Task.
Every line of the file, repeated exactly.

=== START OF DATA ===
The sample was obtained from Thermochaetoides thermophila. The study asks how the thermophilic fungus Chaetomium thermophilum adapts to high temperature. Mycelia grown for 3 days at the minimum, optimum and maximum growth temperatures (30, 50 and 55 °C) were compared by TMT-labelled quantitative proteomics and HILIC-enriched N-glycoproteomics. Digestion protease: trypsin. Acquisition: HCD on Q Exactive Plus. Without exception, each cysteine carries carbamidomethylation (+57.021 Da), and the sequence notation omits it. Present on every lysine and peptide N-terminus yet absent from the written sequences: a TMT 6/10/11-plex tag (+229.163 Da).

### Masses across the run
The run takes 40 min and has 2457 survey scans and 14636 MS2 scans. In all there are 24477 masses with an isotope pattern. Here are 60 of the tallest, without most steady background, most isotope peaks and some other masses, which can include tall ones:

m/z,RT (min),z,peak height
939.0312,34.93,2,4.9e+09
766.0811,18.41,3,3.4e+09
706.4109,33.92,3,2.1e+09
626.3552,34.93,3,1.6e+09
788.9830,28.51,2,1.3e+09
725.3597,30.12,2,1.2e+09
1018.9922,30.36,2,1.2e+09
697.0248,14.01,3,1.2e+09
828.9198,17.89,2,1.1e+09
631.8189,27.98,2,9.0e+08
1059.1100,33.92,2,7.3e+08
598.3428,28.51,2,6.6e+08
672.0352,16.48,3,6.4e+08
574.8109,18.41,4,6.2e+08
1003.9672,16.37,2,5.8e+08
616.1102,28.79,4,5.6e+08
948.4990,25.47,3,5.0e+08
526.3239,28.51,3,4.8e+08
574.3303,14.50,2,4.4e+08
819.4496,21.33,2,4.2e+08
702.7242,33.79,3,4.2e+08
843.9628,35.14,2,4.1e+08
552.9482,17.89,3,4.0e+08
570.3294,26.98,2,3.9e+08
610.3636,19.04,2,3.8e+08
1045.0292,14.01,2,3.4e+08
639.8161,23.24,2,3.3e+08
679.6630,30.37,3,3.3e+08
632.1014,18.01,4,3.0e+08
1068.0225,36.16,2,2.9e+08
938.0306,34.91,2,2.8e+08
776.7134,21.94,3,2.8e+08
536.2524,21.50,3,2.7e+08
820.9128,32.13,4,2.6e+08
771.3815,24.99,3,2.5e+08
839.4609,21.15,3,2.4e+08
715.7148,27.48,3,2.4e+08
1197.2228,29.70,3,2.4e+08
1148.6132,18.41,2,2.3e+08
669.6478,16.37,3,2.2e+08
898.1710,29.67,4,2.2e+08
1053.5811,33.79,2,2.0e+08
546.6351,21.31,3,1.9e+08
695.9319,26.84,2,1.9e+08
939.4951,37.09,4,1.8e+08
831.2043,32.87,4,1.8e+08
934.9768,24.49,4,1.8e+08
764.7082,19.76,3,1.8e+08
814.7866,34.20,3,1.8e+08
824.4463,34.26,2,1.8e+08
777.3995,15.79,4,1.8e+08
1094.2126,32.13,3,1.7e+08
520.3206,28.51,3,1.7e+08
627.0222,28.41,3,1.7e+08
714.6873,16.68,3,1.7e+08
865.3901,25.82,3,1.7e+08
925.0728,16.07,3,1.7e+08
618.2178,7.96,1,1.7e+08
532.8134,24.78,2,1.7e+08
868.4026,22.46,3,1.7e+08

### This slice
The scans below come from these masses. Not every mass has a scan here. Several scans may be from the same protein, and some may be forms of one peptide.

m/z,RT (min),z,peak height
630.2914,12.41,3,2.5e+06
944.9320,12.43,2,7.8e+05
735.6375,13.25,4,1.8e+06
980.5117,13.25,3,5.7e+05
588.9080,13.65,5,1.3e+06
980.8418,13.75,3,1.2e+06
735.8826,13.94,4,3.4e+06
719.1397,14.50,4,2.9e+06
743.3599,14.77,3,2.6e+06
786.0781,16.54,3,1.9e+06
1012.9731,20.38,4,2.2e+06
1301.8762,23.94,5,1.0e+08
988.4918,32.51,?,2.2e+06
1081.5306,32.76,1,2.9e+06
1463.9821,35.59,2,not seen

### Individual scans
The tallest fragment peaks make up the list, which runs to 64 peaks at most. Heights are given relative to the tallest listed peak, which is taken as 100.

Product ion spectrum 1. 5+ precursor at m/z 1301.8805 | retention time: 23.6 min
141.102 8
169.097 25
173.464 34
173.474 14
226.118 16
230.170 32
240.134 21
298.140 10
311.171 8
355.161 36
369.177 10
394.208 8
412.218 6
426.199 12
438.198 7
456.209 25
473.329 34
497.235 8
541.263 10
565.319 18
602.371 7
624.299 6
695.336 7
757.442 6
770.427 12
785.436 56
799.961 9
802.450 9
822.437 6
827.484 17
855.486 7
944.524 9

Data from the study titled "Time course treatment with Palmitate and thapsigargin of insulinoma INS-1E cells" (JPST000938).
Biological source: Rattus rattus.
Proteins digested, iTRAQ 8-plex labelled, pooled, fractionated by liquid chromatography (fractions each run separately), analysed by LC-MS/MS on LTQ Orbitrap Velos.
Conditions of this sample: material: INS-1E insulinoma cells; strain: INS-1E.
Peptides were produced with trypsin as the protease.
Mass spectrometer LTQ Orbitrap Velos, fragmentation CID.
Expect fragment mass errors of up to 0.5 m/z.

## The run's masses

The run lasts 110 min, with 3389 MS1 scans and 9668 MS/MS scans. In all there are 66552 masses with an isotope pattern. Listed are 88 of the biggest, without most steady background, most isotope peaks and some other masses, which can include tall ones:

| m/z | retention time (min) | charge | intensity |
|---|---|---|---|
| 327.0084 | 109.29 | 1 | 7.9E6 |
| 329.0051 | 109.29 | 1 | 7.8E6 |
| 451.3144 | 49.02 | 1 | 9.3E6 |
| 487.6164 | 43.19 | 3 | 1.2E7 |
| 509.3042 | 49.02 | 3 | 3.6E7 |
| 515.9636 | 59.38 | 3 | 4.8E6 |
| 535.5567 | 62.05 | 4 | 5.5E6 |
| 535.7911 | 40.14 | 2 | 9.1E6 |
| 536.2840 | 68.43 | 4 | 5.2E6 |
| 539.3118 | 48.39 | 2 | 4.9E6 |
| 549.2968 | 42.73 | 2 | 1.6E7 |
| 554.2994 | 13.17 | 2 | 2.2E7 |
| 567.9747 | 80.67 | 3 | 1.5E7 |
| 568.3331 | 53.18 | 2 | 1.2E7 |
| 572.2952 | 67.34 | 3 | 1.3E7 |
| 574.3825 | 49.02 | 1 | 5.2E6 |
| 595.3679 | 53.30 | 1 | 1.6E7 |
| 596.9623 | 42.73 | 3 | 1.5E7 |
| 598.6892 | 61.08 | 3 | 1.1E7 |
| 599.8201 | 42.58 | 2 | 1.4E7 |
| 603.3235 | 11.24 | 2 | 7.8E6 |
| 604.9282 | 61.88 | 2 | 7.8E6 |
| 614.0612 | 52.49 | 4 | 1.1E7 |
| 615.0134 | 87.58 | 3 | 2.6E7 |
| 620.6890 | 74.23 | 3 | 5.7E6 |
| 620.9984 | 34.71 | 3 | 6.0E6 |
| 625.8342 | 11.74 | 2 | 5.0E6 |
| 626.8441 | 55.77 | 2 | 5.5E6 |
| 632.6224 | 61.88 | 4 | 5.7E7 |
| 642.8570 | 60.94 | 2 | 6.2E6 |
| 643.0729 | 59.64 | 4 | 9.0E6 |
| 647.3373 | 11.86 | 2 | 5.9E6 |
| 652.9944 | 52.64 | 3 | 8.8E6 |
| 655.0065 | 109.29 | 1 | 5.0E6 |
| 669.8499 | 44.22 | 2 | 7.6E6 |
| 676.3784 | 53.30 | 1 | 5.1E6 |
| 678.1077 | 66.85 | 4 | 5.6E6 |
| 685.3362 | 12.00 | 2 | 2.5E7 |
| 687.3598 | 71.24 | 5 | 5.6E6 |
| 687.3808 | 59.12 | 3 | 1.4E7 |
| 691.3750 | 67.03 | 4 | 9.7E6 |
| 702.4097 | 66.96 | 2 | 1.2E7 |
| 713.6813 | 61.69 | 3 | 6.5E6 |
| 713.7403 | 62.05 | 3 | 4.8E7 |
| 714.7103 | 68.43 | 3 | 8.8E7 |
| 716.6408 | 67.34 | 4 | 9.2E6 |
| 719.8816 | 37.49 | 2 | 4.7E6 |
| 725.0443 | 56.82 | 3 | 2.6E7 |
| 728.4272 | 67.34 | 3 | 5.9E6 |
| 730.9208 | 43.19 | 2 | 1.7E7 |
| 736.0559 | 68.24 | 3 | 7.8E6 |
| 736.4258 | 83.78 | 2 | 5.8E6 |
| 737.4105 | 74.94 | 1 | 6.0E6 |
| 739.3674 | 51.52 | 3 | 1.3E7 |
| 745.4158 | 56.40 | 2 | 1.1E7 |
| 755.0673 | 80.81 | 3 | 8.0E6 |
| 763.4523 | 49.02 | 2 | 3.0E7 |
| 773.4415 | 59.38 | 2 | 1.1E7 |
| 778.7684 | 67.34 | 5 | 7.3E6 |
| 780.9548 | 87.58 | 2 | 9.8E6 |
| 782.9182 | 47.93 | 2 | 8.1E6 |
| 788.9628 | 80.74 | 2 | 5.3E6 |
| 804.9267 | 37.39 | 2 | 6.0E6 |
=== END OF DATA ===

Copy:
The sample was obtained from Thermochaetoides thermophila. The study asks how the thermophilic fungus Chaetomium thermophilum adapts to high temperature. Mycelia grown for 3 days at the minimum, optimum and maximum growth temperatures (30, 50 and 55 °C) were compared by TMT-labelled quantitative proteomics and HILIC-enriched N-glycoproteomics. Digestion protease: trypsin. Acquisition: HCD on Q Exactive Plus. Without exception, each cysteine carries carbamidomethylation (+57.021 Da), and the sequence notation omits it. Present on every lysine and peptide N-terminus yet absent from the written sequences: a TMT 6/10/11-plex tag (+229.163 Da).

### Masses across the run
The run takes 40 min and has 2457 survey scans and 14636 MS2 scans. In all there are 24477 masses with an isotope pattern. Here are 60 of the tallest, without most steady background, most isotope peaks and some other masses, which can include tall ones:

m/z,RT (min),z,peak height
939.0312,34.93,2,4.9e+09
766.0811,18.41,3,3.4e+09
706.4109,33.92,3,2.1e+09
626.3552,34.93,3,1.6e+09
788.9830,28.51,2,1.3e+09
725.3597,30.12,2,1.2e+09
1018.9922,30.36,2,1.2e+09
697.0248,14.01,3,1.2e+09
828.9198,17.89,2,1.1e+09
631.8189,27.98,2,9.0e+08
1059.1100,33.92,2,7.3e+08
598.3428,28.51,2,6.6e+08
672.0352,16.48,3,6.4e+08
574.8109,18.41,4,6.2e+08
1003.9672,16.37,2,5.8e+08
616.1102,28.79,4,5.6e+08
948.4990,25.47,3,5.0e+08
526.3239,28.51,3,4.8e+08
574.3303,14.50,2,4.4e+08
819.4496,21.33,2,4.2e+08
702.7242,33.79,3,4.2e+08
843.9628,35.14,2,4.1e+08
552.9482,17.89,3,4.0e+08
570.3294,26.98,2,3.9e+08
610.3636,19.04,2,3.8e+08
1045.0292,14.01,2,3.4e+08
639.8161,23.24,2,3.3e+08
679.6630,30.37,3,3.3e+08
632.1014,18.01,4,3.0e+08
1068.0225,36.16,2,2.9e+08
938.0306,34.91,2,2.8e+08
776.7134,21.94,3,2.8e+08
536.2524,21.50,3,2.7e+08
820.9128,32.13,4,2.6e+08
771.3815,24.99,3,2.5e+08
839.4609,21.15,3,2.4e+08
715.7148,27.48,3,2.4e+08
1197.2228,29.70,3,2.4e+08
1148.6132,18.41,2,2.3e+08
669.6478,16.37,3,2.2e+08
898.1710,29.67,4,2.2e+08
1053.5811,33.79,2,2.0e+08
546.6351,21.31,3,1.9e+08
695.9319,26.84,2,1.9e+08
939.4951,37.09,4,1.8e+08
831.2043,32.87,4,1.8e+08
934.9768,24.49,4,1.8e+08
764.7082,19.76,3,1.8e+08
814.7866,34.20,3,1.8e+08
824.4463,34.26,2,1.8e+08
777.3995,15.79,4,1.8e+08
1094.2126,32.13,3,1.7e+08
520.3206,28.51,3,1.7e+08
627.0222,28.41,3,1.7e+08
714.6873,16.68,3,1.7e+08
865.3901,25.82,3,1.7e+08
925.0728,16.07,3,1.7e+08
618.2178,7.96,1,1.7e+08
532.8134,24.78,2,1.7e+08
868.4026,22.46,3,1.7e+08

### This slice
The scans below come from these masses. Not every mass has a scan here. Several scans may be from the same protein, and some may be forms of one peptide.

m/z,RT (min),z,peak height
630.2914,12.41,3,2.5e+06
944.9320,12.43,2,7.8e+05
735.6375,13.25,4,1.8e+06
980.5117,13.25,3,5.7e+05
588.9080,13.65,5,1.3e+06
980.8418,13.75,3,1.2e+06
735.8826,13.94,4,3.4e+06
719.1397,14.50,4,2.9e+06
743.3599,14.77,3,2.6e+06
786.0781,16.54,3,1.9e+06
1012.9731,20.38,4,2.2e+06
1301.8762,23.94,5,1.0e+08
988.4918,32.51,?,2.2e+06
1081.5306,32.76,1,2.9e+06
1463.9821,35.59,2,not seen

### Individual scans
The tallest fragment peaks make up the list, which runs to 64 peaks at most. Heights are given relative to the tallest listed peak, which is taken as 100.

Product ion spectrum 1. 5+ precursor at m/z 1301.8805 | retention time: 23.6 min
141.102 8
169.097 25
173.464 34
173.474 14
226.118 16
230.170 32
240.134 21
298.140 10
311.171 8
355.161 36
369.177 10
394.208 8
412.218 6
426.199 12
438.198 7
456.209 25
473.329 34
497.235 8
541.263 10
565.319 18
602.371 7
624.299 6
695.336 7
757.442 6
770.427 12
785.436 56
799.961 9
802.450 9
822.437 6
827.484 17
855.486 7
944.524 9

Data from the study titled "Time course treatment with Palmitate and thapsigargin of insulinoma INS-1E cells" (JPST000938).
Biological source: Rattus rattus.
Proteins digested, iTRAQ 8-plex labelled, pooled, fractionated by liquid chromatography (fractions each run separately), analysed by LC-MS/MS on LTQ Orbitrap Velos.
Conditions of this sample: material: INS-1E insulinoma cells; strain: INS-1E.
Peptides were produced with trypsin as the protease.
Mass spectrometer LTQ Orbitrap Velos, fragmentation CID.
Expect fragment mass errors of up to 0.5 m/z.

## The run's masses

The run lasts 110 min, with 3389 MS1 scans and 9668 MS/MS scans. In all there are 66552 masses with an isotope pattern. Listed are 88 of the biggest, without most steady background, most isotope peaks and some other masses, which can include tall ones:

| m/z | retention time (min) | charge | intensity |
|---|---|---|---|
| 327.0084 | 109.29 | 1 | 7.9E6 |
| 329.0051 | 109.29 | 1 | 7.8E6 |
| 451.3144 | 49.02 | 1 | 9.3E6 |
| 487.6164 | 43.19 | 3 | 1.2E7 |
| 509.3042 | 49.02 | 3 | 3.6E7 |
| 515.9636 | 59.38 | 3 | 4.8E6 |
| 535.5567 | 62.05 | 4 | 5.5E6 |
| 535.7911 | 40.14 | 2 | 9.1E6 |
| 536.2840 | 68.43 | 4 | 5.2E6 |
| 539.3118 | 48.39 | 2 | 4.9E6 |
| 549.2968 | 42.73 | 2 | 1.6E7 |
| 554.2994 | 13.17 | 2 | 2.2E7 |
| 567.9747 | 80.67 | 3 | 1.5E7 |
| 568.3331 | 53.18 | 2 | 1.2E7 |
| 572.2952 | 67.34 | 3 | 1.3E7 |
| 574.3825 | 49.02 | 1 | 5.2E6 |
| 595.3679 | 53.30 | 1 | 1.6E7 |
| 596.9623 | 42.73 | 3 | 1.5E7 |
| 598.6892 | 61.08 | 3 | 1.1E7 |
| 599.8201 | 42.58 | 2 | 1.4E7 |
| 603.3235 | 11.24 | 2 | 7.8E6 |
| 604.9282 | 61.88 | 2 | 7.8E6 |
| 614.0612 | 52.49 | 4 | 1.1E7 |
| 615.0134 | 87.58 | 3 | 2.6E7 |
| 620.6890 | 74.23 | 3 | 5.7E6 |
| 620.9984 | 34.71 | 3 | 6.0E6 |
| 625.8342 | 11.74 | 2 | 5.0E6 |
| 626.8441 | 55.77 | 2 | 5.5E6 |
| 632.6224 | 61.88 | 4 | 5.7E7 |
| 642.8570 | 60.94 | 2 | 6.2E6 |
| 643.0729 | 59.64 | 4 | 9.0E6 |
| 647.3373 | 11.86 | 2 | 5.9E6 |
| 652.9944 | 52.64 | 3 | 8.8E6 |
| 655.0065 | 109.29 | 1 | 5.0E6 |
| 669.8499 | 44.22 | 2 | 7.6E6 |
| 676.3784 | 53.30 | 1 | 5.1E6 |
| 678.1077 | 66.85 | 4 | 5.6E6 |
| 685.3362 | 12.00 | 2 | 2.5E7 |
| 687.3598 | 71.24 | 5 | 5.6E6 |
| 687.3808 | 59.12 | 3 | 1.4E7 |
| 691.3750 | 67.03 | 4 | 9.7E6 |
| 702.4097 | 66.96 | 2 | 1.2E7 |
| 713.6813 | 61.69 | 3 | 6.5E6 |
| 713.7403 | 62.05 | 3 | 4.8E7 |
| 714.7103 | 68.43 | 3 | 8.8E7 |
| 716.6408 | 67.34 | 4 | 9.2E6 |
| 719.8816 | 37.49 | 2 | 4.7E6 |
| 725.0443 | 56.82 | 3 | 2.6E7 |
| 728.4272 | 67.34 | 3 | 5.9E6 |
| 730.9208 | 43.19 | 2 | 1.7E7 |
| 736.0559 | 68.24 | 3 | 7.8E6 |
| 736.4258 | 83.78 | 2 | 5.8E6 |
| 737.4105 | 74.94 | 1 | 6.0E6 |
| 739.3674 | 51.52 | 3 | 1.3E7 |
| 745.4158 | 56.40 | 2 | 1.1E7 |
| 755.0673 | 80.81 | 3 | 8.0E6 |
| 763.4523 | 49.02 | 2 | 3.0E7 |
| 773.4415 | 59.38 | 2 | 1.1E7 |
| 778.7684 | 67.34 | 5 | 7.3E6 |
| 780.9548 | 87.58 | 2 | 9.8E6 |
| 782.9182 | 47.93 | 2 | 8.1E6 |
| 788.9628 | 80.74 | 2 | 5.3E6 |
| 804.9267 | 37.39 | 2 | 6.0E6 |